Kitchen pop-ups have gained steam and are becoming more frequent and popular in Los Angeles due to social media. It’s an ideal way for chefs to showcase their dishes and perfect their hospitality skills, without investing hundreds of thousands of dollars. If successful, Pop-ups attract a foodie following and investors looking to open a restaurant.
I met the talented Chef Connie Tran at Franco on Melrose. Looking into eventually opening a brick and mortar restaurant to reveal her Vietnamese family recipes, she worked out a deal to open BEP Vietnamese Kitchen every other Sunday for brunch. “I want people to experience Vietnamese food more than pho-noodle soup and rice paper rolls,” Tran said.
Growing up in a large family in Northern Vietnam, Tran learned how to make Vietnamese dishes by watching and helping her mother cook. Later, in 1975, they moved to United States and eventually to Orange County, near Little Saigon.
Her uncle opened a chain of restaurants called, Seafood Palace. Tran helped him cook wok-style dishes for his buffet-style Vietnamese cuisine.
Later she teamed up with her mom to open Café D’Orient in the early 1990s. As a pan-East Asian style restaurant, Tran learned how to create dishes from Thailand, Philippines, Cambodia, Japan, Singapore and Vietnam.
While showcasing homestyle breakfast and lunch dishes, the idea of BEP Vietnamese Kitchen came to her one day. BEP in Vietnamese means Kitchen.
Before she makes her debut on April 21 at Franco, a group of food writers were invited to taste eight of her specialty dishes.
We first received a bowl of peanuts in their shells. These peanuts were boiled for quite some time with cumin, paprika, garlic salt, and other spices. The outside was still fibrous, yet the peanut had a consistency of a baked or boiled potato. The spices make this a savory appetizer and paired nicely with iced sweet chrysanthemum mint tea.
Next, we tried a bowl of rice porridge, called day phong. “This dish sets your stomach for the day and is easy to digest,” Tran said. She explained that in Vietnamese cooking, there must be harmony. A chef should balance salt, water, vegetables and sweet (dessert) with every meal. The porridge was topped with lardon crisps, poached egg, and lovely purple perilla (mint) with a splash of brown butter and crispy sage. It was hot, creamy and comforting.
Next, a beautiful sliced star fruit salad arrived with fresh burrata, slivers of fennel topped on Bibb lettuce and a mild lemon balm vinaigrette.
Before feasting on the protein dishes, we were encouraged to try a pickled plum soda. WOW, what a savory, sweet and salty combination. It’s made from imported pickled plums mixed with sugar and topped with bubbly soda water.
Enticing plates of Spam sliders were delivered to us. Inside the Hawaiian style bun was pickled cucumber, caramelized onions, tomato, Spam and a fried quail egg. It was served with sweet potato chips.
I raved about the beef wrapped in betel leaf. The leaf is known to be high in antioxidants and is part of the pepper family. Tran wraps the betel leaf around beef and adds fresh coriander, ginger, scallions and shallots before grilling it. The beef arrives kabob-style and the leaf keeps it moist. It’s served with a plate of thin sheets of vermicelli, fresh herbs and a fish sauce called nuoc cham that arrives in a dish with lime juice, sugar, minced garlic and chili. We learned to take the thin white sheet, lay a beef wrapped in betel leaf on top, place some fresh herbs and nuoc cham and roll the vermicelli up like a cigar.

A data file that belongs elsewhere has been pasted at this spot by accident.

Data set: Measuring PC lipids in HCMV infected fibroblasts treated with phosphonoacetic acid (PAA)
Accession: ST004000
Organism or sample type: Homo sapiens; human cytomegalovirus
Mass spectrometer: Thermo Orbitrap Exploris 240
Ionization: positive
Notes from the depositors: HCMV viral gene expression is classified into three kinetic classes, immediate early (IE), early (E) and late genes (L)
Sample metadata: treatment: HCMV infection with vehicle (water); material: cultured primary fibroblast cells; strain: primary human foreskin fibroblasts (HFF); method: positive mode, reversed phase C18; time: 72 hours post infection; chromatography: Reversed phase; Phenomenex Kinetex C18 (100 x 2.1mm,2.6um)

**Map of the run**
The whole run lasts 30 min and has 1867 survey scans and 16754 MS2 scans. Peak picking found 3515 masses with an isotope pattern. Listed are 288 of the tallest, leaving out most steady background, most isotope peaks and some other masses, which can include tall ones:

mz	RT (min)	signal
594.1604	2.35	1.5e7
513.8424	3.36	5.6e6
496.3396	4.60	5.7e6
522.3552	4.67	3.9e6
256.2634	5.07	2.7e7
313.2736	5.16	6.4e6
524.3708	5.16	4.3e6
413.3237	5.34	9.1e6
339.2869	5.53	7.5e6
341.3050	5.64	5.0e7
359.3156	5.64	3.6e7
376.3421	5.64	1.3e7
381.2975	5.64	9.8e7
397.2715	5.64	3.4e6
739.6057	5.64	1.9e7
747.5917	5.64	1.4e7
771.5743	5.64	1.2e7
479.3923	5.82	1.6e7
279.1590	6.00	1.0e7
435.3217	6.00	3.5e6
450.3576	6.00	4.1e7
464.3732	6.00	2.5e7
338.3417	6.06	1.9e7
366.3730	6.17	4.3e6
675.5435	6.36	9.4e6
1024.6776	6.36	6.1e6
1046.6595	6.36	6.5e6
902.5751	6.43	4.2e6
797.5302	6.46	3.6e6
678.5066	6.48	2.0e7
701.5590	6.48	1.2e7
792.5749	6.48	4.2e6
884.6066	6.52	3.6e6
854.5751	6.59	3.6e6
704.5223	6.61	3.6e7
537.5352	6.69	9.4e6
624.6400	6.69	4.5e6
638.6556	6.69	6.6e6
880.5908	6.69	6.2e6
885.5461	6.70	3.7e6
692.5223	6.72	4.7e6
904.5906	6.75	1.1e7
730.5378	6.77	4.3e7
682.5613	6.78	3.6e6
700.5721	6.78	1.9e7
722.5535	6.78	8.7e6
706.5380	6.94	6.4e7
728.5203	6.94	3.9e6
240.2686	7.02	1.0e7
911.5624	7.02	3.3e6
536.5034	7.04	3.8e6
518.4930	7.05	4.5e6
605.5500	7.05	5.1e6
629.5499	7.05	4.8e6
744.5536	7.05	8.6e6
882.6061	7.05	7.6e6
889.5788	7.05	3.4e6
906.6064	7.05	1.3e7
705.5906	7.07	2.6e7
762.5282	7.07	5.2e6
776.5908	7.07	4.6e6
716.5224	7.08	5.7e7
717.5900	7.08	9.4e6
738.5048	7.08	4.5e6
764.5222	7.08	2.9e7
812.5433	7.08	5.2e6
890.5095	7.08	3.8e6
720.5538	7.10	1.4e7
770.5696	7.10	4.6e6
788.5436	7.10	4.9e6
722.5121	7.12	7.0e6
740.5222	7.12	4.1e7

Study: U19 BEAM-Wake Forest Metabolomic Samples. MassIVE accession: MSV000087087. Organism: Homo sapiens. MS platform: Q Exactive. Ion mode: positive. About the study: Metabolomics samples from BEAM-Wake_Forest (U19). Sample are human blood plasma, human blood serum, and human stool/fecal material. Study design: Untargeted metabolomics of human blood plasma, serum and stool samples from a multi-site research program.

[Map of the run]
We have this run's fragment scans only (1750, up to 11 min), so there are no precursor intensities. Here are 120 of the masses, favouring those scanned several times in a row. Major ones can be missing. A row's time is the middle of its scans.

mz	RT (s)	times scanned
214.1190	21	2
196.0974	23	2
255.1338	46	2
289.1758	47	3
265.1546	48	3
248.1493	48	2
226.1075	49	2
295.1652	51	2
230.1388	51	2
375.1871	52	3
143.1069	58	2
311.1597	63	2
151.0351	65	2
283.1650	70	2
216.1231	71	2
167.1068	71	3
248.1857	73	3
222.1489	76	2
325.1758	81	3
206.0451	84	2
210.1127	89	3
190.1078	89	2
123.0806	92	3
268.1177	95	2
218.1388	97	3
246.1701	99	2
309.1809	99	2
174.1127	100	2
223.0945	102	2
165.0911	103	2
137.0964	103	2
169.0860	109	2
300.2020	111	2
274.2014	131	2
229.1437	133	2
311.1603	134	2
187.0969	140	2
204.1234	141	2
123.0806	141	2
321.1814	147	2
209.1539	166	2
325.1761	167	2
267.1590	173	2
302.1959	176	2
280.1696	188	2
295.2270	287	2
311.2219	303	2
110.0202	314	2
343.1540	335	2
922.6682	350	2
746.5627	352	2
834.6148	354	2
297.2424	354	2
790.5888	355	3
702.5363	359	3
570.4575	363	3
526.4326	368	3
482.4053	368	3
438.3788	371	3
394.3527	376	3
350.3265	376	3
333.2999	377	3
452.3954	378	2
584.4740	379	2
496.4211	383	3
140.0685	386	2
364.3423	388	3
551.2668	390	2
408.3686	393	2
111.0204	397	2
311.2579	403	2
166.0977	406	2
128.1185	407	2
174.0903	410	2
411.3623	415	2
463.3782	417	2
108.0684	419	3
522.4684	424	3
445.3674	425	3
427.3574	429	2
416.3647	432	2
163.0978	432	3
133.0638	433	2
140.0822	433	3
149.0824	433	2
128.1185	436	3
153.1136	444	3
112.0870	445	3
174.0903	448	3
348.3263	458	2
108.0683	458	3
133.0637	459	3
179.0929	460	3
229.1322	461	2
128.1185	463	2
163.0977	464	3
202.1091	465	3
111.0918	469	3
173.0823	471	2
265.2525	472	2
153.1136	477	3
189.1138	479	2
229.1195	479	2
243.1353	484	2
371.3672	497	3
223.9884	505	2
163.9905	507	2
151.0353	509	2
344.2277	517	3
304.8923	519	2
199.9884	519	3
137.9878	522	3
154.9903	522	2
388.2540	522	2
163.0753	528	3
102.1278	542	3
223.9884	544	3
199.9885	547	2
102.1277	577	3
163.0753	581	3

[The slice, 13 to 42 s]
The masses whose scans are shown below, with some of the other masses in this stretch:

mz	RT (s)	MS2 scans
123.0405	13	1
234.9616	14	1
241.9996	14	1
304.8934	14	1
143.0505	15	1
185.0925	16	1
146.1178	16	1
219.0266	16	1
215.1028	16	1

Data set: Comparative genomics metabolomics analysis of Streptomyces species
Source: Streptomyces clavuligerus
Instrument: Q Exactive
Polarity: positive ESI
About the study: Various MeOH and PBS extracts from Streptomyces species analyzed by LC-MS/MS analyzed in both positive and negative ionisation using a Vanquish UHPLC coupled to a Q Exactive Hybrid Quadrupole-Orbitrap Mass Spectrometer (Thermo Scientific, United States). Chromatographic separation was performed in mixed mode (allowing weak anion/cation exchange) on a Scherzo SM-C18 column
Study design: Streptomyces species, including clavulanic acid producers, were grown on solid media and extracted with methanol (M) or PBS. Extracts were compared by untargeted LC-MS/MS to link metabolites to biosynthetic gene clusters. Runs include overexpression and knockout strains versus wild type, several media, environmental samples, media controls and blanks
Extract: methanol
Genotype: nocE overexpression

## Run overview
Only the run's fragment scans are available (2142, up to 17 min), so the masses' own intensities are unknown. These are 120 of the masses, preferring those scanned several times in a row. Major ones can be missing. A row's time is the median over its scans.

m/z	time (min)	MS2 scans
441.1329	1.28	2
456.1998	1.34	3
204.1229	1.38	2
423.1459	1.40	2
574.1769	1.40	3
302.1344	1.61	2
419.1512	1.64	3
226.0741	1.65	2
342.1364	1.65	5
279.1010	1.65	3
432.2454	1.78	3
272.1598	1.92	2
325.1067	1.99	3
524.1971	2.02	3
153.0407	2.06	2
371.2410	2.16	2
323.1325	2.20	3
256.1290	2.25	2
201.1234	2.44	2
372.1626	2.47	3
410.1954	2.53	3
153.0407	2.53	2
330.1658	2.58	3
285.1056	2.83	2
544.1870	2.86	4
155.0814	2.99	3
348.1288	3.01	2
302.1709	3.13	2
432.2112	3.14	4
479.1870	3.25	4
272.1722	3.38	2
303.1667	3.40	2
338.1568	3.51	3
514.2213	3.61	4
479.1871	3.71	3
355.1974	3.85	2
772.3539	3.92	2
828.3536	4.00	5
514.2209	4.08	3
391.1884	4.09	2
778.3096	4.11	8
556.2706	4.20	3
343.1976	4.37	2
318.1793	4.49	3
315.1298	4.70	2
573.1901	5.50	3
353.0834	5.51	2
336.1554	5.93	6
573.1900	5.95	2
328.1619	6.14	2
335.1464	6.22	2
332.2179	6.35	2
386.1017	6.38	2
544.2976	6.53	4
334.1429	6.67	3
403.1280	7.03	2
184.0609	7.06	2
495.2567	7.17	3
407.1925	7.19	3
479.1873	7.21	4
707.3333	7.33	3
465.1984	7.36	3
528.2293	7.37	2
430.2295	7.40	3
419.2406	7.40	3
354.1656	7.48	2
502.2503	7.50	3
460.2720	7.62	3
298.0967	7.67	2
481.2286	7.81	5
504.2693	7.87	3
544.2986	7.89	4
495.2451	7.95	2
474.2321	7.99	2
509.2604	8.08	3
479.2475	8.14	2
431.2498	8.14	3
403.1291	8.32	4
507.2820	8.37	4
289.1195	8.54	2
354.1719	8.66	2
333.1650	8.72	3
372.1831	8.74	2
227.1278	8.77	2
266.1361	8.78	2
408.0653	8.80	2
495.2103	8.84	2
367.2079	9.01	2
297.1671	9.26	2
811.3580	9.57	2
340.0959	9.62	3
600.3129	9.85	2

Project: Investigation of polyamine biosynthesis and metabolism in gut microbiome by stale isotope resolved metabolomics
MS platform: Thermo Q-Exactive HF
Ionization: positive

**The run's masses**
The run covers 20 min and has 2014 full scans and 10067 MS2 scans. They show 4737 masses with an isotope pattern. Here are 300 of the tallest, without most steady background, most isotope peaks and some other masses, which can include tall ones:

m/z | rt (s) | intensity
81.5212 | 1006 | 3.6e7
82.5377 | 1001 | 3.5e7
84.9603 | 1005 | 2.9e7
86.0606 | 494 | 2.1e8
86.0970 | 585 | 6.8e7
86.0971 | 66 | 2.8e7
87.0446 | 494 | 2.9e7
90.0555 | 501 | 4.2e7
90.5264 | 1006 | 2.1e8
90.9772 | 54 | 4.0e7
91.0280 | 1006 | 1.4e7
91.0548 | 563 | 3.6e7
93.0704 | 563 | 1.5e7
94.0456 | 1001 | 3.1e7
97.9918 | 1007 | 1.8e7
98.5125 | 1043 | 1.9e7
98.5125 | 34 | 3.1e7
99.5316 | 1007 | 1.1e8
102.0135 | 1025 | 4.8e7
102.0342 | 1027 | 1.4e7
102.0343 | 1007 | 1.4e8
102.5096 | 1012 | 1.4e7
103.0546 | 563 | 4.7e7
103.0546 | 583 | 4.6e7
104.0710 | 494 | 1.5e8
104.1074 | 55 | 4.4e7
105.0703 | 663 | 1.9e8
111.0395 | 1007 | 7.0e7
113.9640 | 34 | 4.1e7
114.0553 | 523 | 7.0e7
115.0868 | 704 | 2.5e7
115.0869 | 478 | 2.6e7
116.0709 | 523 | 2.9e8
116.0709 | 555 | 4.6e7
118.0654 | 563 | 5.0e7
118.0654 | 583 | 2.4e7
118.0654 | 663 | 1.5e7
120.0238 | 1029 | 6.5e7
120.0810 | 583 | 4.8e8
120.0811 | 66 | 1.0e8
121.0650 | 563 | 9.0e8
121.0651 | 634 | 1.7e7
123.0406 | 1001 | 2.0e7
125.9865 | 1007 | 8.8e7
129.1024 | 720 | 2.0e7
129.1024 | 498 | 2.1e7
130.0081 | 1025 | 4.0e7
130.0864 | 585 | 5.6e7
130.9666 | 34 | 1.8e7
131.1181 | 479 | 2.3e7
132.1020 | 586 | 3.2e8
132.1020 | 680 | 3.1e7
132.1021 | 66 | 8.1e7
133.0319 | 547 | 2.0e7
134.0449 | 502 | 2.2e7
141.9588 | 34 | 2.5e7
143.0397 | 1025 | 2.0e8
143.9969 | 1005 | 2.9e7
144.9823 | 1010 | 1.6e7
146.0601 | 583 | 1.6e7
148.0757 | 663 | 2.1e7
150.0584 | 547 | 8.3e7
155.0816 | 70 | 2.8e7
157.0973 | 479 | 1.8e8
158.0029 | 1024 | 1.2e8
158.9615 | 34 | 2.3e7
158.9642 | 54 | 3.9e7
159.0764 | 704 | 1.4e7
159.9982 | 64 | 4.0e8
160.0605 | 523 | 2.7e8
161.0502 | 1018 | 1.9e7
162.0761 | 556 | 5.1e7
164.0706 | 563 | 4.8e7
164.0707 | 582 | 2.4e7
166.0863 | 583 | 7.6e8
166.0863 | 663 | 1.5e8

The grilled turmeric catfish with fresh dill, scallions and roasted peanuts arrived on a plate with crunchy housemade sesame crackers. We took a piece of golden colored fish, placed it on a cracker, and topped it with some dill and scallions. It was exquisite. Both of these dishes are served family style.
The next dish on the menu is the only Southern Vietnamese dish. In Northern Vietnam they don’t cook with coconut or palm sugar as a sweetener, however in South Vietnam they do. Connie’s braised galangal pork is sweetened with coconut molasses and served with a hard-boiled quail egg. Galangal resembles ginger, yet is more peppery in flavor. Connie puts large pieces of galangal with lemongrass to intensify the flavors of the pork.
Her vegetarian Asian eggplant was cooked perfectly and surrounded by roasted corn and topped with Asian basil. The grilled honey shrimp was served with caramelized shallots, northern spearmint, okra, and bird chili. Bird chili is red and small in size, yet packed with heat. All of these dishes were served with Jasmine rice.
For dessert, we cooled down with kobocha pudding and a bright red rambutan. Kobacha is an Asian variety of winter squash. With a dollop of Vietnamese yogurt and crisp peanut brittle glass, it wasn’t too sweet and tasted a little bit like a creamy pumpkin pudding.
Chef Connie Tran serves a multi-course “harmony” family-style on various Sundays. BEP is reservation only, no walk-ins, one seating at 11:30 a.m. To make reservations, email firstname.lastname@example.org.
Tran’s pop-up BEP Vietnamese Kitchen is now at 1820 Industrial St #104, Los Angeles, CA 90021